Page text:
and even the celebrated Sphinx would
have to grin at the laughuble scenes
of this picture. The "Poor Boob"
makes mistakes by the dozen, but
they never bother him; why, they
eventually get him a seat in Con
gress! How? Better stop in at the
Regent and see how; maybe you can
get to Congress, too
Fatty Arbuckle is also on the bill
as an added attraction, in "Good
Night Nurse." It's good for a lot of
more laughs!
The motion pictures you've been
anxiously awaiting, the screen story
of Harrisburg's glorious welcome to
her heroes of the Iron Division, will
be shown at the Regent theater next
week. You'll want to see this picture.
It was taken at the personal expense
of the ltegent management and js an
important historic document of a
mighty historic event. YOUR boy
and maybe yourself, is in this pic
Irene Castle, who was recently mar
ried in New York to .Lieutenant Tru
man, announced yesterday she would
not dance any more for the pictures.
She is quoted as saying "There never
was a dancing partner like Vernon."
The Victoria recently
signed a Government contract to the
eliect that it would show to Harris
burg audiences the series of pictures
the Government is making under the
Department of Public information of
which Gorge Creel is chairman. In
cluded in these films will be
"America's Answer" "Under Four
Flags" and numerous others.
A copy of this contract has been
framed and placed in tile lobby of
the theater.
Have you heard the latest about
Wanda Hawley? You know her real
name in Wanda Petit but folks be
gan to make puns about the name so
she decided to take the name of Haw
ley. Wanda is considered one of the
coining stars. Her hits in "Old Wives
for New" and "We Can't Have Every
thing We Want" have gained her
considerable fame.
Hinkle and Kohlman
Bunch Their Triples
Beating West End
W. J,. Pet.
West End 3 1 .7 50
Commonwealth . 2 2 .500
E. and F. 2 2 .500
Motive Power ... 1 3 .250
With only three hits against him,
Pitcher Tim Euker had the hard
luck to lose the first game for West
End, the swift Commonwealth bunch
winning 2-0. Eisenberger just home
from service abroad, was a vacuum
cleaner, scattering his three hits so
no runs could tally. A couple wallops
marked triples bunched by Hinkle
and Kohlman in the fifth did the
trick. Score:
R. H. O. A. E.
Kline, 3b 0 0 1 1 0
W. Euker, ss 0 1' 1 2 21
Embick, rf 0 1 1 0 0
Matter, lb 0 0 8 0 0
Knight, 2b 0 0 1 1 0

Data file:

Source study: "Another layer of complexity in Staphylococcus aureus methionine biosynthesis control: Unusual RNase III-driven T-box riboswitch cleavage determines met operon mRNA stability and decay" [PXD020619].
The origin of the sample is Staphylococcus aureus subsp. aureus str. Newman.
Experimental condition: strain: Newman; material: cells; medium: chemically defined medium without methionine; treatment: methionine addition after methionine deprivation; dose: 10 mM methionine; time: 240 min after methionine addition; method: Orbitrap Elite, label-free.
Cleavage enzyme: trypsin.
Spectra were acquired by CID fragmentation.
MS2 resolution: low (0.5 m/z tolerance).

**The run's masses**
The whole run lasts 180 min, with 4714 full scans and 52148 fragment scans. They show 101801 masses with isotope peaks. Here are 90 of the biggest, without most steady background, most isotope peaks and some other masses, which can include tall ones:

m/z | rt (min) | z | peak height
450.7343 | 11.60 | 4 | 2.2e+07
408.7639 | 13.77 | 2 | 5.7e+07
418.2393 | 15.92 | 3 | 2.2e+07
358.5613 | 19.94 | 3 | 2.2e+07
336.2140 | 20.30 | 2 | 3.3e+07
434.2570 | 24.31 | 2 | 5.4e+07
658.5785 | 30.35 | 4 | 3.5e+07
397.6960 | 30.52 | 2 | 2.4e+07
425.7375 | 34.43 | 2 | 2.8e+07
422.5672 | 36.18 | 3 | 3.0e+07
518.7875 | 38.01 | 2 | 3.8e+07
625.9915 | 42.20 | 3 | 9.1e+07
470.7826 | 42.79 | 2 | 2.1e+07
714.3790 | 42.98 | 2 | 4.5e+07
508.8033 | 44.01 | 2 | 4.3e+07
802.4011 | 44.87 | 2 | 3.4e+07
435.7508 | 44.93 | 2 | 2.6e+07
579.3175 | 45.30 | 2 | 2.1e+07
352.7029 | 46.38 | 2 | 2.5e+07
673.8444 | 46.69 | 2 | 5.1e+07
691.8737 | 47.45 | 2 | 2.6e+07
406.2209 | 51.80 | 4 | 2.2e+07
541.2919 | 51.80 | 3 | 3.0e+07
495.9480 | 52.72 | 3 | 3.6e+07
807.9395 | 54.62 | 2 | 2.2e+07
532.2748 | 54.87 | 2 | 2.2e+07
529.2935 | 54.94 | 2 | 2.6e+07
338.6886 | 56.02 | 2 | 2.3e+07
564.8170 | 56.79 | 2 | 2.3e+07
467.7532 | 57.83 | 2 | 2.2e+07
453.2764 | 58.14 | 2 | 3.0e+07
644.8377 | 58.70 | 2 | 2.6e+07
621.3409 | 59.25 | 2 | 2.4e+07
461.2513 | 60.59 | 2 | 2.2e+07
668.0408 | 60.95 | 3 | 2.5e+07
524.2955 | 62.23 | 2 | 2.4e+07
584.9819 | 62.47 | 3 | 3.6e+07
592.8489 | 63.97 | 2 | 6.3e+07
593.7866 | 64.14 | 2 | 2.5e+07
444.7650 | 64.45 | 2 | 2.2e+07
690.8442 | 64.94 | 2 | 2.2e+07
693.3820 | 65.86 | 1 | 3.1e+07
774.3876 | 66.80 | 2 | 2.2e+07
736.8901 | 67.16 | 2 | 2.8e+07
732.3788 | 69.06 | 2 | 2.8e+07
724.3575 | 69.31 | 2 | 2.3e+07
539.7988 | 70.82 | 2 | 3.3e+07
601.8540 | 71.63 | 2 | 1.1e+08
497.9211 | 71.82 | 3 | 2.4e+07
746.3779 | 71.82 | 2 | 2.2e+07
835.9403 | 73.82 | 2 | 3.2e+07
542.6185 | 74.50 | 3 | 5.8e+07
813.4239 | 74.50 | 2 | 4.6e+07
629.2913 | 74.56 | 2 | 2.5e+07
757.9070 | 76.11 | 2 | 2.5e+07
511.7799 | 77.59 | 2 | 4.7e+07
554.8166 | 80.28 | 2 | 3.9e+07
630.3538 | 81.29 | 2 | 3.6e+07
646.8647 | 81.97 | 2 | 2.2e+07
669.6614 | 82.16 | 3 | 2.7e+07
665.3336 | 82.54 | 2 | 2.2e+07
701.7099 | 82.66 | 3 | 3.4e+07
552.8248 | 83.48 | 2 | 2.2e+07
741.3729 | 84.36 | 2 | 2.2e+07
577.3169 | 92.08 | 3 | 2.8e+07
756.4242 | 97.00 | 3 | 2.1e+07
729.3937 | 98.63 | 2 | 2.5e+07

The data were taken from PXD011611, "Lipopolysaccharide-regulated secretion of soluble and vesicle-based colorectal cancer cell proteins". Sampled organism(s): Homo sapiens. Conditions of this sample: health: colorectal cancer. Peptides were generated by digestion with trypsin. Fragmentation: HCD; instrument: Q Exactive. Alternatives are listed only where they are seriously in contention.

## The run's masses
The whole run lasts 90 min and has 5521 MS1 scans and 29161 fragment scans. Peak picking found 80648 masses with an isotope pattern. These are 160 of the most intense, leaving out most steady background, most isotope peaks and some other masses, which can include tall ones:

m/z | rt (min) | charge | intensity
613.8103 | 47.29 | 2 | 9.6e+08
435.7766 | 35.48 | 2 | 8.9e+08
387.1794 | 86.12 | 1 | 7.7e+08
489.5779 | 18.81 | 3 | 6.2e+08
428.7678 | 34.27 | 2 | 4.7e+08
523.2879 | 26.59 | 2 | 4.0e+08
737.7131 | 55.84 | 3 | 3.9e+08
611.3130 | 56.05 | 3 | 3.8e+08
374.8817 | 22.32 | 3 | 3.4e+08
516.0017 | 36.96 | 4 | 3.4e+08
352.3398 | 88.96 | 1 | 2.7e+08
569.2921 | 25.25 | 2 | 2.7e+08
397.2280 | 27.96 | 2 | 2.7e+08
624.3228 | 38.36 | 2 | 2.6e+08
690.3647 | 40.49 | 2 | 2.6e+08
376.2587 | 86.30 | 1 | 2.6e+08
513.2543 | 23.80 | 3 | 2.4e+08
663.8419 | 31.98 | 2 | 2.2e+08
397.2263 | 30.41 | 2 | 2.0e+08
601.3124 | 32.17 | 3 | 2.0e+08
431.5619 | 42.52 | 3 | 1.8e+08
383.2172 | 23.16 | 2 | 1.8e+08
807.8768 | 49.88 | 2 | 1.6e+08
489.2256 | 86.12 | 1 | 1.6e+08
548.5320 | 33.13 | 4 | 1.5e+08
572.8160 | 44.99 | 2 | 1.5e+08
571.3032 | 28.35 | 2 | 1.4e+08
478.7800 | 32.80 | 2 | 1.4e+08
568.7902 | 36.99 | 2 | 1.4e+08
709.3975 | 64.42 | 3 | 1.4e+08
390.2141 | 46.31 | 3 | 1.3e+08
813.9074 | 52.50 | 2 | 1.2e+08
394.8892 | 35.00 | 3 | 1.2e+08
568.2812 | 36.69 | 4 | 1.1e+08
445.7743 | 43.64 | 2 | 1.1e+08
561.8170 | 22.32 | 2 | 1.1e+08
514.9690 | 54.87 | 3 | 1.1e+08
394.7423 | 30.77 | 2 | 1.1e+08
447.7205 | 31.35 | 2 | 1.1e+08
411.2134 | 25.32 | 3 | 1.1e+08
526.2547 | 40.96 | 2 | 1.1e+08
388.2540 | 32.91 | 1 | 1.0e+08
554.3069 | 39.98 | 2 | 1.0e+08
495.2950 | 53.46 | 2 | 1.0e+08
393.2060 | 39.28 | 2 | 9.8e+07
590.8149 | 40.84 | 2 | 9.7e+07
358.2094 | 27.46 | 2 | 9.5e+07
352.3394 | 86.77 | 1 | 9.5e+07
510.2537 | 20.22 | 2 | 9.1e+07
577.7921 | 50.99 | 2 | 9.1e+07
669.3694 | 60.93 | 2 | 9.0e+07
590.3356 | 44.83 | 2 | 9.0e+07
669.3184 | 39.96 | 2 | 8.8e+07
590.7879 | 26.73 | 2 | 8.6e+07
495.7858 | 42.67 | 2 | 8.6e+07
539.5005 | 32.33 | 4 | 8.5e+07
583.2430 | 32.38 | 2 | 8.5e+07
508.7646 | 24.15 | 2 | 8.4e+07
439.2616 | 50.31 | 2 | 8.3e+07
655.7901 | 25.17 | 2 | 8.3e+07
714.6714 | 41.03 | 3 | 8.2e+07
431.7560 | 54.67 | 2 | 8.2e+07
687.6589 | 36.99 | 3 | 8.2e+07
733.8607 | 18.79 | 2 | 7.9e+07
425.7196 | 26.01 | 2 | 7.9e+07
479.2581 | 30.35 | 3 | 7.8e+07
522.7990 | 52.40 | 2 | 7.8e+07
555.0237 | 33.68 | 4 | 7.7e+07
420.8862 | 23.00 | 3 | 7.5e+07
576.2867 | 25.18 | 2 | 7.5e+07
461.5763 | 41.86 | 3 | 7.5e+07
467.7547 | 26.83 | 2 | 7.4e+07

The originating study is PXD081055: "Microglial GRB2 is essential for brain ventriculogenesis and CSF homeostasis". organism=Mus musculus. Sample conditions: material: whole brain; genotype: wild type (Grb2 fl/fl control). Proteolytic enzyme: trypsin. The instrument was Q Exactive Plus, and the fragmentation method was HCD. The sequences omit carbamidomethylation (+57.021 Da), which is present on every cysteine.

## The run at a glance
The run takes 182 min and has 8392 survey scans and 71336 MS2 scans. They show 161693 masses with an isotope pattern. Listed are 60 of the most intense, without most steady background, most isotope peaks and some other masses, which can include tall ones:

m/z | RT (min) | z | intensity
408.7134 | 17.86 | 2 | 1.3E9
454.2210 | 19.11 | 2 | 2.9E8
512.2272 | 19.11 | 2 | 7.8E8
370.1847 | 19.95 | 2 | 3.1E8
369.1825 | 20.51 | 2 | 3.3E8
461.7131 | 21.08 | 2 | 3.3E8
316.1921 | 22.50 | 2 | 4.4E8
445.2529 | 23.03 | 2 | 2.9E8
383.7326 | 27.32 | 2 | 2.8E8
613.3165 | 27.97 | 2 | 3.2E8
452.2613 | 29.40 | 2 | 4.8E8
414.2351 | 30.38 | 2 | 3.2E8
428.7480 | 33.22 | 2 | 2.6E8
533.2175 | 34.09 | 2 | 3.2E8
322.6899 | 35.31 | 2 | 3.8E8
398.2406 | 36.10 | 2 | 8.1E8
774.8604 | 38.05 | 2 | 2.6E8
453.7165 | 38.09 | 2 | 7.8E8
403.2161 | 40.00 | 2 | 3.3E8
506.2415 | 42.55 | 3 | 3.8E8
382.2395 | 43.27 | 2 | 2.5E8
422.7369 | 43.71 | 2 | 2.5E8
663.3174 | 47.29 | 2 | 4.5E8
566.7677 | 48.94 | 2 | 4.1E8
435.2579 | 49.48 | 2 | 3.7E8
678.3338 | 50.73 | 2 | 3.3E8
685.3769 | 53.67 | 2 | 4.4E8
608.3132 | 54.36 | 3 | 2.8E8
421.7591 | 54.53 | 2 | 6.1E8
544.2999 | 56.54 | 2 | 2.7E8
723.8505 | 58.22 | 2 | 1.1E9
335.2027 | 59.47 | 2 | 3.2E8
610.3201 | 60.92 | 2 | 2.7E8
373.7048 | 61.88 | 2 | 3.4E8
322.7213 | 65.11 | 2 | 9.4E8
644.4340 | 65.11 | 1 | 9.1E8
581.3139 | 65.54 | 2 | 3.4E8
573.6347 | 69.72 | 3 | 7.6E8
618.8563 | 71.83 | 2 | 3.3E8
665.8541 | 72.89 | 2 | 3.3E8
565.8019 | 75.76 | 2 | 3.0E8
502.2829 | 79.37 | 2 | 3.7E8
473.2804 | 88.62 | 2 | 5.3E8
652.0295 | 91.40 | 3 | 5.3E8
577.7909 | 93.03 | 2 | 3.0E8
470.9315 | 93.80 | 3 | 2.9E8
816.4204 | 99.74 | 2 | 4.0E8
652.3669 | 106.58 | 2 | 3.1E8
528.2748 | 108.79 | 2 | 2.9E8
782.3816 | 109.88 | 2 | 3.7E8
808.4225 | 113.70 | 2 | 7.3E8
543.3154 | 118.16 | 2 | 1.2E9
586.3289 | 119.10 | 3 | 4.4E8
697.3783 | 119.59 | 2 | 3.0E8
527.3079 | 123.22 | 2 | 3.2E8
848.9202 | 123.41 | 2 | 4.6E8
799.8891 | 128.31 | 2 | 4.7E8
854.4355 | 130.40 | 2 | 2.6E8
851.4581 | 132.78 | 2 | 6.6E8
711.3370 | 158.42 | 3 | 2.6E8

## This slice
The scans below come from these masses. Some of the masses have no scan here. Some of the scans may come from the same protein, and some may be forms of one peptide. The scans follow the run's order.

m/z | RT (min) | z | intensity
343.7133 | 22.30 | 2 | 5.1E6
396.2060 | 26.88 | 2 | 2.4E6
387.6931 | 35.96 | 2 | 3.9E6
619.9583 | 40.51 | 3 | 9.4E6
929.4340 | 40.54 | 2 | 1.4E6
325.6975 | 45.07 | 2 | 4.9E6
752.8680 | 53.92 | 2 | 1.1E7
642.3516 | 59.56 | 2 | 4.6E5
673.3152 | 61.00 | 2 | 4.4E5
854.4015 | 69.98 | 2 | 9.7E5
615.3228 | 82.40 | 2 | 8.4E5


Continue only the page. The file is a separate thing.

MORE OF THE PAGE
McKeever, rf 0 1 1 0 0
Hylan, cf 0 0 1 0 0
Cochlin, c 0 0 3 1 0
T. Euker, p 0 0 4 3 0
Totals 0 3 21 8 2
R. H. O. A. E.
Gerdes, 3b 0 0 1 0 0
Stewart, ss 0 1 1 0 0
Wrig'e, lb 0 0 3 0 0
Klugh, rf 0 0 1 0 0
Fields, c 0 0 9 1 1
Smith, cf 1 0 2 0 0
Hinkle, 2b 1 1 2 1 0
Kohlman, If 0 1 0 0 0
Eisen'r, p 0 0 1 0 0
Totals 2 3 20 2 1
Commonwealth 000020 o—2
West End .. .• 000 0 0 0 o—o
Three-base hits, Kohlman, Hinkle;
sacrifice fly, Kohlman: double plays,
T. Euker and Matter; Knight and W.
Euker; struck out, by Eisenberger,
10; by T. Euker. 2; base on balls,
off Eisenberger, 2; off T. Euker, 1;
hit by pitcher, Stewart, Wrightstone,
Kline and Matter: stolen base, Ger
des; umpires, Baxter and William
Lemoyne Juniors, With
Witmer Pitching, Beat
New Cumberland
Witmer had steam and control
yesterday, holding New Cumberland
to four hits, he also fanned 13 vic
tims and made victory easy for his
team. The score:
AB. R. H. O. A. E.
Thomas, lb ..., 4 0 0 7 1 0
Zimmerman, 3b 3 2 0 1 1 0
Moul, 2b 3 0 0 0 0 0
Witmer, p.... 4 3 2 0 1 0
Fair, c 4 1 113 0 1
Beislline, cf ... 3 0 0 0 0 0
Enswiler, ss ... 3 1 1 o 4 o
Spangler, If .. . 3 0 0 0 0 0
Berger, rf 3 1 1 o 0 0
Totals 30 8 7 21 7 1
AB. R. H. O. A. E.
Hoover, c 3 1 0 8 0 0
Fisher, p 4 1 0 0 1 0
M. Landis, lb .. 3 1 2 7 0 0
C. Landis, 2b .. 4 0 0 1 l i
Morgan, ss .. . . 2 0 1 0 0 1
Fell, 3b 3 0 0 3 2 1
Cline, rf 2 0 0 o 0 0
Holt, cf 2 0 0 1 o 0
Martin. If 3 0 0 1 0 0
Totals 26 3 4 21 4 3
Lemoyne 311021 o—B
New Cumberland ...0 020 00 1 3
Two-base hits, Fair, M. Landts;
home runs, Enswiler; struck out,
Witmer, 13; Fisher, 8; base on balls]
Lemoyne, 2; New Cumberland, 7;
'eft on base, Lemoyne. 5; New Cum
berland, 9; hit by pitcher. Fisher, 1.
Sunbury, Pa., May 17. lsaac
Messner. aged 78, of Dalmatia, 14
miles west of here, was instantly
killed when a gun he was carrying
was struck by a swinging gate, the
charge entering the body in the re
gion of the heart. Relatives found
the body a short time afterwards.
Windsor. Pa., May 17.—A special
election will he held in this borough